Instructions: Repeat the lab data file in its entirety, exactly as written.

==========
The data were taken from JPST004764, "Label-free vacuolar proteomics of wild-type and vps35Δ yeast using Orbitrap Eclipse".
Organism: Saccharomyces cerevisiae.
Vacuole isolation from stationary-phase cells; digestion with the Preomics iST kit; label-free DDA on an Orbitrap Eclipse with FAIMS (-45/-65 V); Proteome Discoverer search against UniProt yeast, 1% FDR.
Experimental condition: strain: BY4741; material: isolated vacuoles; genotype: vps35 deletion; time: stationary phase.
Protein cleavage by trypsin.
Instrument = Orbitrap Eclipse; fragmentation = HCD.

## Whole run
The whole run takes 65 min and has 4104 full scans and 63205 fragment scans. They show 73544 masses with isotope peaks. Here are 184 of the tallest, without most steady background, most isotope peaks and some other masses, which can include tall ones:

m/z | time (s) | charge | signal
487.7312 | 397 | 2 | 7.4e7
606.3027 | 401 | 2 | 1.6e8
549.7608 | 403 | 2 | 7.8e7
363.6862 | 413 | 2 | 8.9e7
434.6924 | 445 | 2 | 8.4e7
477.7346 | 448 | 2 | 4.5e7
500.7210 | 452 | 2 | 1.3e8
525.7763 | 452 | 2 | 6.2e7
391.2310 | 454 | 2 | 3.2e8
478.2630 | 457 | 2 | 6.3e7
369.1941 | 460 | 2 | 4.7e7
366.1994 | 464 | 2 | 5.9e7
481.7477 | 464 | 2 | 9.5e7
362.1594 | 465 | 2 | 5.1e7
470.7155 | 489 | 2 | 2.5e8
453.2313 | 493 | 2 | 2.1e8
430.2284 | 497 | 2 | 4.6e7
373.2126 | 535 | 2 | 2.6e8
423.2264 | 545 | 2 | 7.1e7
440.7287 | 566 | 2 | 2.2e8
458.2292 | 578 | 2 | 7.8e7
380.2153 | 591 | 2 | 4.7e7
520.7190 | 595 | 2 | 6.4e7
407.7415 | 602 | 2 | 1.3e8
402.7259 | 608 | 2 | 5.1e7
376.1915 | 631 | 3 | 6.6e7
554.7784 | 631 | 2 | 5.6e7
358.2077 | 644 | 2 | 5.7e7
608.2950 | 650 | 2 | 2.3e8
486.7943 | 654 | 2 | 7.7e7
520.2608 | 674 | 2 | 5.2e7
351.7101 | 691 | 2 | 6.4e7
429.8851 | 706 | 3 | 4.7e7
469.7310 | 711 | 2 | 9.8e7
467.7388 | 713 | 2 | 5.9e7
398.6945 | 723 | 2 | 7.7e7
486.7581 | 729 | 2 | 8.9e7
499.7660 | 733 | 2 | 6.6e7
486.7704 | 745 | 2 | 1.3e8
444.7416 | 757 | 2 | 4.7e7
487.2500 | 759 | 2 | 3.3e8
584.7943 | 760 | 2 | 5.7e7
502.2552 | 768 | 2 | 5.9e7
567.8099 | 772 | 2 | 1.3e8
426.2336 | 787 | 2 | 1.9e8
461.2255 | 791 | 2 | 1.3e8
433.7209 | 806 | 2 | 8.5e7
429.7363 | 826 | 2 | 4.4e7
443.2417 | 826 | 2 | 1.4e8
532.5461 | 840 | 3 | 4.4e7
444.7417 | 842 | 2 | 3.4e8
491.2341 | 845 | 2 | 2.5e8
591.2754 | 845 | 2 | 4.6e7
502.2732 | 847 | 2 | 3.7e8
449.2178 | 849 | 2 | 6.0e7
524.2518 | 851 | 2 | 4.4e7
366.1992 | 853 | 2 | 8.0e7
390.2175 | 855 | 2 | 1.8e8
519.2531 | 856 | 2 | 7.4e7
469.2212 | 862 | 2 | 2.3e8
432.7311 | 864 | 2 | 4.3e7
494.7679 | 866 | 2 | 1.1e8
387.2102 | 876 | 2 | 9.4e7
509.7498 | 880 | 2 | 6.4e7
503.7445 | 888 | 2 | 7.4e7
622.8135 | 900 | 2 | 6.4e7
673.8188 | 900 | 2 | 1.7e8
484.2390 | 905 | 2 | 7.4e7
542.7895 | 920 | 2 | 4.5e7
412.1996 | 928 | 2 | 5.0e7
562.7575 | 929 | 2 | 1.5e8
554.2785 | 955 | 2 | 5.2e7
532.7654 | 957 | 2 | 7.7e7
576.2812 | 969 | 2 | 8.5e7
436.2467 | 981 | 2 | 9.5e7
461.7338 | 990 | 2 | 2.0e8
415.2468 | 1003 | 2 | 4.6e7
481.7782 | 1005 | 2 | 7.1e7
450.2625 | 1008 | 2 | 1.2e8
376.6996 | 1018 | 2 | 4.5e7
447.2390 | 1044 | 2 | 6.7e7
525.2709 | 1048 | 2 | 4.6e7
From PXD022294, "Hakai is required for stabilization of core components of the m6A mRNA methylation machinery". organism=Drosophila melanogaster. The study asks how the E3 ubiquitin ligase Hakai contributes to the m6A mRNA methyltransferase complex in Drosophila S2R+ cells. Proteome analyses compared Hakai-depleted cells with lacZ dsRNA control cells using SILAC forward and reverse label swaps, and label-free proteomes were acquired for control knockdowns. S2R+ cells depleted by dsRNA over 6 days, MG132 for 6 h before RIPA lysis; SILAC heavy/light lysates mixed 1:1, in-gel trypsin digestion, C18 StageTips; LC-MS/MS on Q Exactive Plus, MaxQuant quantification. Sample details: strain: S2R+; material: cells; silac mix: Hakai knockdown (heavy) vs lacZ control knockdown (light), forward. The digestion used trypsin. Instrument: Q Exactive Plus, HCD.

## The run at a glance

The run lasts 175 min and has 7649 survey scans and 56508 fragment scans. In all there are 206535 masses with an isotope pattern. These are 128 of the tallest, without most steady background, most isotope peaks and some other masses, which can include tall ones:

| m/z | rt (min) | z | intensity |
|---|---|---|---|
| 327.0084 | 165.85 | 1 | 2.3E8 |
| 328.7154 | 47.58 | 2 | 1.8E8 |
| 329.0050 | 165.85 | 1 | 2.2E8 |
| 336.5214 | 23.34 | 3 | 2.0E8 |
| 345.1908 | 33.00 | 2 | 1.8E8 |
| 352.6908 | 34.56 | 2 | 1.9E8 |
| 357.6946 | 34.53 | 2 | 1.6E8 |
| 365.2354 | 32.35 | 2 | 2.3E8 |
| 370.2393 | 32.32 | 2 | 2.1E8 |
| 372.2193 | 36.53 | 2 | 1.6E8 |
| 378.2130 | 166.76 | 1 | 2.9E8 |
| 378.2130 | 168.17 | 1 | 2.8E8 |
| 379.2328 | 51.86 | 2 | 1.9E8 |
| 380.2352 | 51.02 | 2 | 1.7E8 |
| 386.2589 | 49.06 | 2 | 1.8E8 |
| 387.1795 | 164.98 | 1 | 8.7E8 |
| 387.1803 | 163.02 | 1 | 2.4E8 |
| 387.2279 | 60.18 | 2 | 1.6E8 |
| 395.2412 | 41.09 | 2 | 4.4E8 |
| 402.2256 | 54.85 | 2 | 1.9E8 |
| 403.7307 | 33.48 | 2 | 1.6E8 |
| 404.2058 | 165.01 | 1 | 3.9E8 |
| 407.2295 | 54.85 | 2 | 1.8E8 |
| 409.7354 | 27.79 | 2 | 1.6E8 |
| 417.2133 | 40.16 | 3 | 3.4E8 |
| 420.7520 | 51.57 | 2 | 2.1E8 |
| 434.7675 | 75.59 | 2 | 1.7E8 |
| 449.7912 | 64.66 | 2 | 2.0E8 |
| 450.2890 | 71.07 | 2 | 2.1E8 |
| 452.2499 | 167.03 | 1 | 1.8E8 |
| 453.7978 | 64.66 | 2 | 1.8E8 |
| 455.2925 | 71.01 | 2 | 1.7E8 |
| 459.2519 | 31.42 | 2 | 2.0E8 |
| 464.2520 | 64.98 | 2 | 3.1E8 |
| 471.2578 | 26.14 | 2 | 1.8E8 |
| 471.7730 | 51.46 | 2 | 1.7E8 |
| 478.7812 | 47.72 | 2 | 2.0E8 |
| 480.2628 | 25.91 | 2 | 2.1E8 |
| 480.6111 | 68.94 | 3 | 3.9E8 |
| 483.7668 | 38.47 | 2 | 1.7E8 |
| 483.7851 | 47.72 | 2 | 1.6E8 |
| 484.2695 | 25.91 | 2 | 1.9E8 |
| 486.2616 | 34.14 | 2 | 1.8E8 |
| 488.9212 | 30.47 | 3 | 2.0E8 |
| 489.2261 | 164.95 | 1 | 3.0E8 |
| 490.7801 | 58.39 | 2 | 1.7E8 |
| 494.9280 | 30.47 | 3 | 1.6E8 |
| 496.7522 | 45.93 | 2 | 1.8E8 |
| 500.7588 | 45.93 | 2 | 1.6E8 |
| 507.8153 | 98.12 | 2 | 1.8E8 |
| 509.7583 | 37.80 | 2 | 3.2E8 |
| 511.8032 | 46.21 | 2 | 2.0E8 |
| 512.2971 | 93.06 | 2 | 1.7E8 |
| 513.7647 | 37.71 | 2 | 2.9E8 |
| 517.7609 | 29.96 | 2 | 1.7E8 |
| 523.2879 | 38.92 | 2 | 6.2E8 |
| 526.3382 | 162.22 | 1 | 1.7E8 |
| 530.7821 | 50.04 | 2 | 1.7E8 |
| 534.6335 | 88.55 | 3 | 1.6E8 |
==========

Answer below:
The data were taken from JPST004764, "Label-free vacuolar proteomics of wild-type and vps35Δ yeast using Orbitrap Eclipse".
Organism: Saccharomyces cerevisiae.
Vacuole isolation from stationary-phase cells; digestion with the Preomics iST kit; label-free DDA on an Orbitrap Eclipse with FAIMS (-45/-65 V); Proteome Discoverer search against UniProt yeast, 1% FDR.
Experimental condition: strain: BY4741; material: isolated vacuoles; genotype: vps35 deletion; time: stationary phase.
Protein cleavage by trypsin.
Instrument = Orbitrap Eclipse; fragmentation = HCD.

## Whole run
The whole run takes 65 min and has 4104 full scans and 63205 fragment scans. They show 73544 masses with isotope peaks. Here are 184 of the tallest, without most steady background, most isotope peaks and some other masses, which can include tall ones:

m/z | time (s) | charge | signal
487.7312 | 397 | 2 | 7.4e7
606.3027 | 401 | 2 | 1.6e8
549.7608 | 403 | 2 | 7.8e7
363.6862 | 413 | 2 | 8.9e7
434.6924 | 445 | 2 | 8.4e7
477.7346 | 448 | 2 | 4.5e7
500.7210 | 452 | 2 | 1.3e8
525.7763 | 452 | 2 | 6.2e7
391.2310 | 454 | 2 | 3.2e8
478.2630 | 457 | 2 | 6.3e7
369.1941 | 460 | 2 | 4.7e7
366.1994 | 464 | 2 | 5.9e7
481.7477 | 464 | 2 | 9.5e7
362.1594 | 465 | 2 | 5.1e7
470.7155 | 489 | 2 | 2.5e8
453.2313 | 493 | 2 | 2.1e8
430.2284 | 497 | 2 | 4.6e7
373.2126 | 535 | 2 | 2.6e8
423.2264 | 545 | 2 | 7.1e7
440.7287 | 566 | 2 | 2.2e8
458.2292 | 578 | 2 | 7.8e7
380.2153 | 591 | 2 | 4.7e7
520.7190 | 595 | 2 | 6.4e7
407.7415 | 602 | 2 | 1.3e8
402.7259 | 608 | 2 | 5.1e7
376.1915 | 631 | 3 | 6.6e7
554.7784 | 631 | 2 | 5.6e7
358.2077 | 644 | 2 | 5.7e7
608.2950 | 650 | 2 | 2.3e8
486.7943 | 654 | 2 | 7.7e7
520.2608 | 674 | 2 | 5.2e7
351.7101 | 691 | 2 | 6.4e7
429.8851 | 706 | 3 | 4.7e7
469.7310 | 711 | 2 | 9.8e7
467.7388 | 713 | 2 | 5.9e7
398.6945 | 723 | 2 | 7.7e7
486.7581 | 729 | 2 | 8.9e7
499.7660 | 733 | 2 | 6.6e7
486.7704 | 745 | 2 | 1.3e8
444.7416 | 757 | 2 | 4.7e7
487.2500 | 759 | 2 | 3.3e8
584.7943 | 760 | 2 | 5.7e7
502.2552 | 768 | 2 | 5.9e7
567.8099 | 772 | 2 | 1.3e8
426.2336 | 787 | 2 | 1.9e8
461.2255 | 791 | 2 | 1.3e8
433.7209 | 806 | 2 | 8.5e7
429.7363 | 826 | 2 | 4.4e7
443.2417 | 826 | 2 | 1.4e8
532.5461 | 840 | 3 | 4.4e7
444.7417 | 842 | 2 | 3.4e8
491.2341 | 845 | 2 | 2.5e8
591.2754 | 845 | 2 | 4.6e7
502.2732 | 847 | 2 | 3.7e8
449.2178 | 849 | 2 | 6.0e7
524.2518 | 851 | 2 | 4.4e7
366.1992 | 853 | 2 | 8.0e7
390.2175 | 855 | 2 | 1.8e8
519.2531 | 856 | 2 | 7.4e7
469.2212 | 862 | 2 | 2.3e8
432.7311 | 864 | 2 | 4.3e7
494.7679 | 866 | 2 | 1.1e8
387.2102 | 876 | 2 | 9.4e7
509.7498 | 880 | 2 | 6.4e7
503.7445 | 888 | 2 | 7.4e7
622.8135 | 900 | 2 | 6.4e7
673.8188 | 900 | 2 | 1.7e8
484.2390 | 905 | 2 | 7.4e7
542.7895 | 920 | 2 | 4.5e7
412.1996 | 928 | 2 | 5.0e7
562.7575 | 929 | 2 | 1.5e8
554.2785 | 955 | 2 | 5.2e7
532.7654 | 957 | 2 | 7.7e7
576.2812 | 969 | 2 | 8.5e7
436.2467 | 981 | 2 | 9.5e7
461.7338 | 990 | 2 | 2.0e8
415.2468 | 1003 | 2 | 4.6e7
481.7782 | 1005 | 2 | 7.1e7
450.2625 | 1008 | 2 | 1.2e8
376.6996 | 1018 | 2 | 4.5e7
447.2390 | 1044 | 2 | 6.7e7
525.2709 | 1048 | 2 | 4.6e7
From PXD022294, "Hakai is required for stabilization of core components of the m6A mRNA methylation machinery". organism=Drosophila melanogaster. The study asks how the E3 ubiquitin ligase Hakai contributes to the m6A mRNA methyltransferase complex in Drosophila S2R+ cells. Proteome analyses compared Hakai-depleted cells with lacZ dsRNA control cells using SILAC forward and reverse label swaps, and label-free proteomes were acquired for control knockdowns. S2R+ cells depleted by dsRNA over 6 days, MG132 for 6 h before RIPA lysis; SILAC heavy/light lysates mixed 1:1, in-gel trypsin digestion, C18 StageTips; LC-MS/MS on Q Exactive Plus, MaxQuant quantification. Sample details: strain: S2R+; material: cells; silac mix: Hakai knockdown (heavy) vs lacZ control knockdown (light), forward. The digestion used trypsin. Instrument: Q Exactive Plus, HCD.

## The run at a glance

The run lasts 175 min and has 7649 survey scans and 56508 fragment scans. In all there are 206535 masses with an isotope pattern. These are 128 of the tallest, without most steady background, most isotope peaks and some other masses, which can include tall ones:

| m/z | rt (min) | z | intensity |
|---|---|---|---|
| 327.0084 | 165.85 | 1 | 2.3E8 |
| 328.7154 | 47.58 | 2 | 1.8E8 |
| 329.0050 | 165.85 | 1 | 2.2E8 |
| 336.5214 | 23.34 | 3 | 2.0E8 |
| 345.1908 | 33.00 | 2 | 1.8E8 |
| 352.6908 | 34.56 | 2 | 1.9E8 |
| 357.6946 | 34.53 | 2 | 1.6E8 |
| 365.2354 | 32.35 | 2 | 2.3E8 |
| 370.2393 | 32.32 | 2 | 2.1E8 |
| 372.2193 | 36.53 | 2 | 1.6E8 |
| 378.2130 | 166.76 | 1 | 2.9E8 |
| 378.2130 | 168.17 | 1 | 2.8E8 |
| 379.2328 | 51.86 | 2 | 1.9E8 |
| 380.2352 | 51.02 | 2 | 1.7E8 |
| 386.2589 | 49.06 | 2 | 1.8E8 |
| 387.1795 | 164.98 | 1 | 8.7E8 |
| 387.1803 | 163.02 | 1 | 2.4E8 |
| 387.2279 | 60.18 | 2 | 1.6E8 |
| 395.2412 | 41.09 | 2 | 4.4E8 |
| 402.2256 | 54.85 | 2 | 1.9E8 |
| 403.7307 | 33.48 | 2 | 1.6E8 |
| 404.2058 | 165.01 | 1 | 3.9E8 |
| 407.2295 | 54.85 | 2 | 1.8E8 |
| 409.7354 | 27.79 | 2 | 1.6E8 |
| 417.2133 | 40.16 | 3 | 3.4E8 |
| 420.7520 | 51.57 | 2 | 2.1E8 |
| 434.7675 | 75.59 | 2 | 1.7E8 |
| 449.7912 | 64.66 | 2 | 2.0E8 |
| 450.2890 | 71.07 | 2 | 2.1E8 |
| 452.2499 | 167.03 | 1 | 1.8E8 |
| 453.7978 | 64.66 | 2 | 1.8E8 |
| 455.2925 | 71.01 | 2 | 1.7E8 |
| 459.2519 | 31.42 | 2 | 2.0E8 |
| 464.2520 | 64.98 | 2 | 3.1E8 |
| 471.2578 | 26.14 | 2 | 1.8E8 |
| 471.7730 | 51.46 | 2 | 1.7E8 |
| 478.7812 | 47.72 | 2 | 2.0E8 |
| 480.2628 | 25.91 | 2 | 2.1E8 |
| 480.6111 | 68.94 | 3 | 3.9E8 |
| 483.7668 | 38.47 | 2 | 1.7E8 |
| 483.7851 | 47.72 | 2 | 1.6E8 |
| 484.2695 | 25.91 | 2 | 1.9E8 |
| 486.2616 | 34.14 | 2 | 1.8E8 |
| 488.9212 | 30.47 | 3 | 2.0E8 |
| 489.2261 | 164.95 | 1 | 3.0E8 |
| 490.7801 | 58.39 | 2 | 1.7E8 |
| 494.9280 | 30.47 | 3 | 1.6E8 |
| 496.7522 | 45.93 | 2 | 1.8E8 |
| 500.7588 | 45.93 | 2 | 1.6E8 |
| 507.8153 | 98.12 | 2 | 1.8E8 |
| 509.7583 | 37.80 | 2 | 3.2E8 |
| 511.8032 | 46.21 | 2 | 2.0E8 |
| 512.2971 | 93.06 | 2 | 1.7E8 |
| 513.7647 | 37.71 | 2 | 2.9E8 |
| 517.7609 | 29.96 | 2 | 1.7E8 |
| 523.2879 | 38.92 | 2 | 6.2E8 |
| 526.3382 | 162.22 | 1 | 1.7E8 |
| 530.7821 | 50.04 | 2 | 1.7E8 |
| 534.6335 | 88.55 | 3 | 1.6E8 |